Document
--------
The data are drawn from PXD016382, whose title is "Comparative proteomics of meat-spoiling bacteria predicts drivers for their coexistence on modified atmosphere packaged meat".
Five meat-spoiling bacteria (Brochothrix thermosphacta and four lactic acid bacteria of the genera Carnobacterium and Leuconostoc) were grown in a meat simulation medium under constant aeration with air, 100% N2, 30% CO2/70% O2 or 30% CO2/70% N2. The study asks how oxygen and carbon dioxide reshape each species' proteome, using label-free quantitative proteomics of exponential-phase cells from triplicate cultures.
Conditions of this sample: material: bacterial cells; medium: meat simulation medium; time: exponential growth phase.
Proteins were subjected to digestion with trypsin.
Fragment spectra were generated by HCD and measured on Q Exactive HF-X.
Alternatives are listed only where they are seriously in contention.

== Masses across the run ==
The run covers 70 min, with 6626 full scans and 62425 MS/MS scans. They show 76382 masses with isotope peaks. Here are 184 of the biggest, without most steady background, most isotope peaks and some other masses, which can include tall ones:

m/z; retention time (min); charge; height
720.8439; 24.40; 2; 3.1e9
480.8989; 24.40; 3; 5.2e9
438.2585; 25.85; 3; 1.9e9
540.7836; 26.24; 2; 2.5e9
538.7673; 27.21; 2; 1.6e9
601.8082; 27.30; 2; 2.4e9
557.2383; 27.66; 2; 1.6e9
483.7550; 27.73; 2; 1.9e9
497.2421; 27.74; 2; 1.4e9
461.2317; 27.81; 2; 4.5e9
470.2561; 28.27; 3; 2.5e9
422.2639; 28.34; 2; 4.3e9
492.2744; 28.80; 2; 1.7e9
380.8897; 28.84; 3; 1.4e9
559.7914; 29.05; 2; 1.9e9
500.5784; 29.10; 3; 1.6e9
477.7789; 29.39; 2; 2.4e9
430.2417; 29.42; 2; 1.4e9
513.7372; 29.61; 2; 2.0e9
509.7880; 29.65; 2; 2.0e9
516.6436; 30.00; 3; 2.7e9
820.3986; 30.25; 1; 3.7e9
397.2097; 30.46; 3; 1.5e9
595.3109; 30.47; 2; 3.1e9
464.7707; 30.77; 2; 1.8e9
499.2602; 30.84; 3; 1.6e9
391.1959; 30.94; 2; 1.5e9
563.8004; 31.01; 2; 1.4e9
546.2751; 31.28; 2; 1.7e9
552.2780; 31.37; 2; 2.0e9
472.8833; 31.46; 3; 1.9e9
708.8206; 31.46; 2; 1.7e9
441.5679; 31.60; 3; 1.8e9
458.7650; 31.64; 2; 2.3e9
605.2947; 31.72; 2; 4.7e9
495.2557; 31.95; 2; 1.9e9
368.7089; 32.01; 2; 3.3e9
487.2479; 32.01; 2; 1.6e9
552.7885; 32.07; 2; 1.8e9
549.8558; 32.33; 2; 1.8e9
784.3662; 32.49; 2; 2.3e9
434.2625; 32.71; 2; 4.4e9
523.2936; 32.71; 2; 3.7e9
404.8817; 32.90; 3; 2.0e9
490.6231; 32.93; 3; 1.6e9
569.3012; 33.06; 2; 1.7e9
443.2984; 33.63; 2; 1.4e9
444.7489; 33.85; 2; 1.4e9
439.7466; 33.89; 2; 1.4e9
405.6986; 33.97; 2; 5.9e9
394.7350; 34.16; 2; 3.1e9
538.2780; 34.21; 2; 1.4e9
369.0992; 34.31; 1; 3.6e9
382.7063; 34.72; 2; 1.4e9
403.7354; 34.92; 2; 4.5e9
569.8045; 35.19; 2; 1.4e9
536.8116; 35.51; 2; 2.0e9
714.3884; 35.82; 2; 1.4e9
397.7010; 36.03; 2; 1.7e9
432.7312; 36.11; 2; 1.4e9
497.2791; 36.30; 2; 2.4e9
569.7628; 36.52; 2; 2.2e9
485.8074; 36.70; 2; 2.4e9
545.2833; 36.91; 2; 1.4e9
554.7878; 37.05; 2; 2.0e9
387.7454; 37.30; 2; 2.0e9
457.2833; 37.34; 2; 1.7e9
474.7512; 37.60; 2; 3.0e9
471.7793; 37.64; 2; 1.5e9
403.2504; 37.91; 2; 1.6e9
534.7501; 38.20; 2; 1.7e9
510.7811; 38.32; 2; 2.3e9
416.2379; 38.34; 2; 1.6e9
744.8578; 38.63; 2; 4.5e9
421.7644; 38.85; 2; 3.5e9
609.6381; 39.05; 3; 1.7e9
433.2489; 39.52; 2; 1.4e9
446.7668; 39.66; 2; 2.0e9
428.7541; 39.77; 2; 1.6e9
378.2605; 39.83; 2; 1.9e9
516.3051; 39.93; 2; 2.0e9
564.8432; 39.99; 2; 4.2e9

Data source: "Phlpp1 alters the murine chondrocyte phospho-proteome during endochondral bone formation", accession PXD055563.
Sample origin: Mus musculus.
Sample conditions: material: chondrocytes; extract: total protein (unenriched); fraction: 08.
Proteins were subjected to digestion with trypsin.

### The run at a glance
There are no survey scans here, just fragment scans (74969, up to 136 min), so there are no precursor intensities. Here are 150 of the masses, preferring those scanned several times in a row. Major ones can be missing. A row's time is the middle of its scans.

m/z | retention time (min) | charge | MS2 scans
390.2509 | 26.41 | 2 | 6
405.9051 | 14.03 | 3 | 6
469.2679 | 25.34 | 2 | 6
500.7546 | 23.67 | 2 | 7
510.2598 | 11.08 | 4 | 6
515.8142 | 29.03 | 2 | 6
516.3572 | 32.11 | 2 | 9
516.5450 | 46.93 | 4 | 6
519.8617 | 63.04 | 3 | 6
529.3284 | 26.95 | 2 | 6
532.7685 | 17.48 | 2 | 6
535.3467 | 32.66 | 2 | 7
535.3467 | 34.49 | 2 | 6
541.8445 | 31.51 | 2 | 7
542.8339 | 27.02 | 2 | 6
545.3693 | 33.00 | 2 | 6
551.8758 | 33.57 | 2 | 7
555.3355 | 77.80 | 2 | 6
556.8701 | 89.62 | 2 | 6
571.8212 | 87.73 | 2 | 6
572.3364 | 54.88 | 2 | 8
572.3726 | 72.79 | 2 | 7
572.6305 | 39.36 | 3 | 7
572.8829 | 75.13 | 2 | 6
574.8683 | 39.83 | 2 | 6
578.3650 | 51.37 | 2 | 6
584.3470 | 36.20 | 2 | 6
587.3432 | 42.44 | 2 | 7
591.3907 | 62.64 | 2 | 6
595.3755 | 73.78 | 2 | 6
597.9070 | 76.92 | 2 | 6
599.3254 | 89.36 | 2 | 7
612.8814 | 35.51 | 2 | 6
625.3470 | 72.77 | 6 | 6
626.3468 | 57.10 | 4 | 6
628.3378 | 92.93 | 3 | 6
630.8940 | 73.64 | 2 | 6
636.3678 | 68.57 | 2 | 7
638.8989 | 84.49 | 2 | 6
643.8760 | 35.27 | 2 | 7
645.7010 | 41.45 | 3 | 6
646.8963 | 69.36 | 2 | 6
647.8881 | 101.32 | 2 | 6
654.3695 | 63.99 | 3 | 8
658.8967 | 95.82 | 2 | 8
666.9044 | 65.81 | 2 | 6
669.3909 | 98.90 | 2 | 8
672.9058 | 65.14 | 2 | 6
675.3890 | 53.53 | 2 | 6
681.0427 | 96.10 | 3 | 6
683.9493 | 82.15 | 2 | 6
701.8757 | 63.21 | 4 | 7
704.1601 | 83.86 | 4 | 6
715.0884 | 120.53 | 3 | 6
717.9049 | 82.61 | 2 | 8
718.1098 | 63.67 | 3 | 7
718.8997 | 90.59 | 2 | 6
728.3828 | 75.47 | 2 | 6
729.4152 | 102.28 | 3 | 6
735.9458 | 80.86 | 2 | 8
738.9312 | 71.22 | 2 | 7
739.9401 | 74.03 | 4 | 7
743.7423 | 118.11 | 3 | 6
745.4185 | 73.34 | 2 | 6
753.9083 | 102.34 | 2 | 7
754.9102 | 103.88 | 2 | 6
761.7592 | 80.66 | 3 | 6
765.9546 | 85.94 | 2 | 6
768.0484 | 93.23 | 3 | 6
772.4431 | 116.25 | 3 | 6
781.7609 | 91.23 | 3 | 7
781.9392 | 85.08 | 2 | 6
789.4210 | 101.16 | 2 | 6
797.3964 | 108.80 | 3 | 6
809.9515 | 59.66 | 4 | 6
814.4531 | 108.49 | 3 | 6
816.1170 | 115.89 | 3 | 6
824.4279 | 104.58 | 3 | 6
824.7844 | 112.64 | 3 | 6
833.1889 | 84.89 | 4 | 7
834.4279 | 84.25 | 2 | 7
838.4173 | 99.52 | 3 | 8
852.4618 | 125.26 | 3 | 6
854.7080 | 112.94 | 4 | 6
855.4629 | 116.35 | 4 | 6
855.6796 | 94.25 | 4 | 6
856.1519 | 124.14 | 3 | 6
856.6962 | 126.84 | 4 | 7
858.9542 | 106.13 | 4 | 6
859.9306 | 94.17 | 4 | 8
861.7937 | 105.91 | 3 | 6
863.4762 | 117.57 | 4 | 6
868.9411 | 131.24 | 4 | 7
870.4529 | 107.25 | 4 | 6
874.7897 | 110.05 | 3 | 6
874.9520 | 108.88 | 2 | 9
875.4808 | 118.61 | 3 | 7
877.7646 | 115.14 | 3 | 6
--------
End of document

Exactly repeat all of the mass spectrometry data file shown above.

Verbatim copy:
The data are drawn from PXD016382, whose title is "Comparative proteomics of meat-spoiling bacteria predicts drivers for their coexistence on modified atmosphere packaged meat".
Five meat-spoiling bacteria (Brochothrix thermosphacta and four lactic acid bacteria of the genera Carnobacterium and Leuconostoc) were grown in a meat simulation medium under constant aeration with air, 100% N2, 30% CO2/70% O2 or 30% CO2/70% N2. The study asks how oxygen and carbon dioxide reshape each species' proteome, using label-free quantitative proteomics of exponential-phase cells from triplicate cultures.
Conditions of this sample: material: bacterial cells; medium: meat simulation medium; time: exponential growth phase.
Proteins were subjected to digestion with trypsin.
Fragment spectra were generated by HCD and measured on Q Exactive HF-X.
Alternatives are listed only where they are seriously in contention.

== Masses across the run ==
The run covers 70 min, with 6626 full scans and 62425 MS/MS scans. They show 76382 masses with isotope peaks. Here are 184 of the biggest, without most steady background, most isotope peaks and some other masses, which can include tall ones:

m/z; retention time (min); charge; height
720.8439; 24.40; 2; 3.1e9
480.8989; 24.40; 3; 5.2e9
438.2585; 25.85; 3; 1.9e9
540.7836; 26.24; 2; 2.5e9
538.7673; 27.21; 2; 1.6e9
601.8082; 27.30; 2; 2.4e9
557.2383; 27.66; 2; 1.6e9
483.7550; 27.73; 2; 1.9e9
497.2421; 27.74; 2; 1.4e9
461.2317; 27.81; 2; 4.5e9
470.2561; 28.27; 3; 2.5e9
422.2639; 28.34; 2; 4.3e9
492.2744; 28.80; 2; 1.7e9
380.8897; 28.84; 3; 1.4e9
559.7914; 29.05; 2; 1.9e9
500.5784; 29.10; 3; 1.6e9
477.7789; 29.39; 2; 2.4e9
430.2417; 29.42; 2; 1.4e9
513.7372; 29.61; 2; 2.0e9
509.7880; 29.65; 2; 2.0e9
516.6436; 30.00; 3; 2.7e9
820.3986; 30.25; 1; 3.7e9
397.2097; 30.46; 3; 1.5e9
595.3109; 30.47; 2; 3.1e9
464.7707; 30.77; 2; 1.8e9
499.2602; 30.84; 3; 1.6e9
391.1959; 30.94; 2; 1.5e9
563.8004; 31.01; 2; 1.4e9
546.2751; 31.28; 2; 1.7e9
552.2780; 31.37; 2; 2.0e9
472.8833; 31.46; 3; 1.9e9
708.8206; 31.46; 2; 1.7e9
441.5679; 31.60; 3; 1.8e9
458.7650; 31.64; 2; 2.3e9
605.2947; 31.72; 2; 4.7e9
495.2557; 31.95; 2; 1.9e9
368.7089; 32.01; 2; 3.3e9
487.2479; 32.01; 2; 1.6e9
552.7885; 32.07; 2; 1.8e9
549.8558; 32.33; 2; 1.8e9
784.3662; 32.49; 2; 2.3e9
434.2625; 32.71; 2; 4.4e9
523.2936; 32.71; 2; 3.7e9
404.8817; 32.90; 3; 2.0e9
490.6231; 32.93; 3; 1.6e9
569.3012; 33.06; 2; 1.7e9
443.2984; 33.63; 2; 1.4e9
444.7489; 33.85; 2; 1.4e9
439.7466; 33.89; 2; 1.4e9
405.6986; 33.97; 2; 5.9e9
394.7350; 34.16; 2; 3.1e9
538.2780; 34.21; 2; 1.4e9
369.0992; 34.31; 1; 3.6e9
382.7063; 34.72; 2; 1.4e9
403.7354; 34.92; 2; 4.5e9
569.8045; 35.19; 2; 1.4e9
536.8116; 35.51; 2; 2.0e9
714.3884; 35.82; 2; 1.4e9
397.7010; 36.03; 2; 1.7e9
432.7312; 36.11; 2; 1.4e9
497.2791; 36.30; 2; 2.4e9
569.7628; 36.52; 2; 2.2e9
485.8074; 36.70; 2; 2.4e9
545.2833; 36.91; 2; 1.4e9
554.7878; 37.05; 2; 2.0e9
387.7454; 37.30; 2; 2.0e9
457.2833; 37.34; 2; 1.7e9
474.7512; 37.60; 2; 3.0e9
471.7793; 37.64; 2; 1.5e9
403.2504; 37.91; 2; 1.6e9
534.7501; 38.20; 2; 1.7e9
510.7811; 38.32; 2; 2.3e9
416.2379; 38.34; 2; 1.6e9
744.8578; 38.63; 2; 4.5e9
421.7644; 38.85; 2; 3.5e9
609.6381; 39.05; 3; 1.7e9
433.2489; 39.52; 2; 1.4e9
446.7668; 39.66; 2; 2.0e9
428.7541; 39.77; 2; 1.6e9
378.2605; 39.83; 2; 1.9e9
516.3051; 39.93; 2; 2.0e9
564.8432; 39.99; 2; 4.2e9

Data source: "Phlpp1 alters the murine chondrocyte phospho-proteome during endochondral bone formation", accession PXD055563.
Sample origin: Mus musculus.
Sample conditions: material: chondrocytes; extract: total protein (unenriched); fraction: 08.
Proteins were subjected to digestion with trypsin.

### The run at a glance
There are no survey scans here, just fragment scans (74969, up to 136 min), so there are no precursor intensities. Here are 150 of the masses, preferring those scanned several times in a row. Major ones can be missing. A row's time is the middle of its scans.

m/z | retention time (min) | charge | MS2 scans
390.2509 | 26.41 | 2 | 6
405.9051 | 14.03 | 3 | 6
469.2679 | 25.34 | 2 | 6
500.7546 | 23.67 | 2 | 7
510.2598 | 11.08 | 4 | 6
515.8142 | 29.03 | 2 | 6
516.3572 | 32.11 | 2 | 9
516.5450 | 46.93 | 4 | 6
519.8617 | 63.04 | 3 | 6
529.3284 | 26.95 | 2 | 6
532.7685 | 17.48 | 2 | 6
535.3467 | 32.66 | 2 | 7
535.3467 | 34.49 | 2 | 6
541.8445 | 31.51 | 2 | 7
542.8339 | 27.02 | 2 | 6
545.3693 | 33.00 | 2 | 6
551.8758 | 33.57 | 2 | 7
555.3355 | 77.80 | 2 | 6
556.8701 | 89.62 | 2 | 6
571.8212 | 87.73 | 2 | 6
572.3364 | 54.88 | 2 | 8
572.3726 | 72.79 | 2 | 7
572.6305 | 39.36 | 3 | 7
572.8829 | 75.13 | 2 | 6
574.8683 | 39.83 | 2 | 6
578.3650 | 51.37 | 2 | 6
584.3470 | 36.20 | 2 | 6
587.3432 | 42.44 | 2 | 7
591.3907 | 62.64 | 2 | 6
595.3755 | 73.78 | 2 | 6
597.9070 | 76.92 | 2 | 6
599.3254 | 89.36 | 2 | 7
612.8814 | 35.51 | 2 | 6
625.3470 | 72.77 | 6 | 6
626.3468 | 57.10 | 4 | 6
628.3378 | 92.93 | 3 | 6
630.8940 | 73.64 | 2 | 6
636.3678 | 68.57 | 2 | 7
638.8989 | 84.49 | 2 | 6
643.8760 | 35.27 | 2 | 7
645.7010 | 41.45 | 3 | 6
646.8963 | 69.36 | 2 | 6
647.8881 | 101.32 | 2 | 6
654.3695 | 63.99 | 3 | 8
658.8967 | 95.82 | 2 | 8
666.9044 | 65.81 | 2 | 6
669.3909 | 98.90 | 2 | 8
672.9058 | 65.14 | 2 | 6
675.3890 | 53.53 | 2 | 6
681.0427 | 96.10 | 3 | 6
683.9493 | 82.15 | 2 | 6
701.8757 | 63.21 | 4 | 7
704.1601 | 83.86 | 4 | 6
715.0884 | 120.53 | 3 | 6
717.9049 | 82.61 | 2 | 8
718.1098 | 63.67 | 3 | 7
718.8997 | 90.59 | 2 | 6
728.3828 | 75.47 | 2 | 6
729.4152 | 102.28 | 3 | 6
735.9458 | 80.86 | 2 | 8
738.9312 | 71.22 | 2 | 7
739.9401 | 74.03 | 4 | 7
743.7423 | 118.11 | 3 | 6
745.4185 | 73.34 | 2 | 6
753.9083 | 102.34 | 2 | 7
754.9102 | 103.88 | 2 | 6
761.7592 | 80.66 | 3 | 6
765.9546 | 85.94 | 2 | 6
768.0484 | 93.23 | 3 | 6
772.4431 | 116.25 | 3 | 6
781.7609 | 91.23 | 3 | 7
781.9392 | 85.08 | 2 | 6
789.4210 | 101.16 | 2 | 6
797.3964 | 108.80 | 3 | 6
809.9515 | 59.66 | 4 | 6
814.4531 | 108.49 | 3 | 6
816.1170 | 115.89 | 3 | 6
824.4279 | 104.58 | 3 | 6
824.7844 | 112.64 | 3 | 6
833.1889 | 84.89 | 4 | 7
834.4279 | 84.25 | 2 | 7
838.4173 | 99.52 | 3 | 8
852.4618 | 125.26 | 3 | 6
854.7080 | 112.94 | 4 | 6
855.4629 | 116.35 | 4 | 6
855.6796 | 94.25 | 4 | 6
856.1519 | 124.14 | 3 | 6
856.6962 | 126.84 | 4 | 7
858.9542 | 106.13 | 4 | 6
859.9306 | 94.17 | 4 | 8
861.7937 | 105.91 | 3 | 6
863.4762 | 117.57 | 4 | 6
868.9411 | 131.24 | 4 | 7
870.4529 | 107.25 | 4 | 6
874.7897 | 110.05 | 3 | 6
874.9520 | 108.88 | 2 | 9
875.4808 | 118.61 | 3 | 7
877.7646 | 115.14 | 3 | 6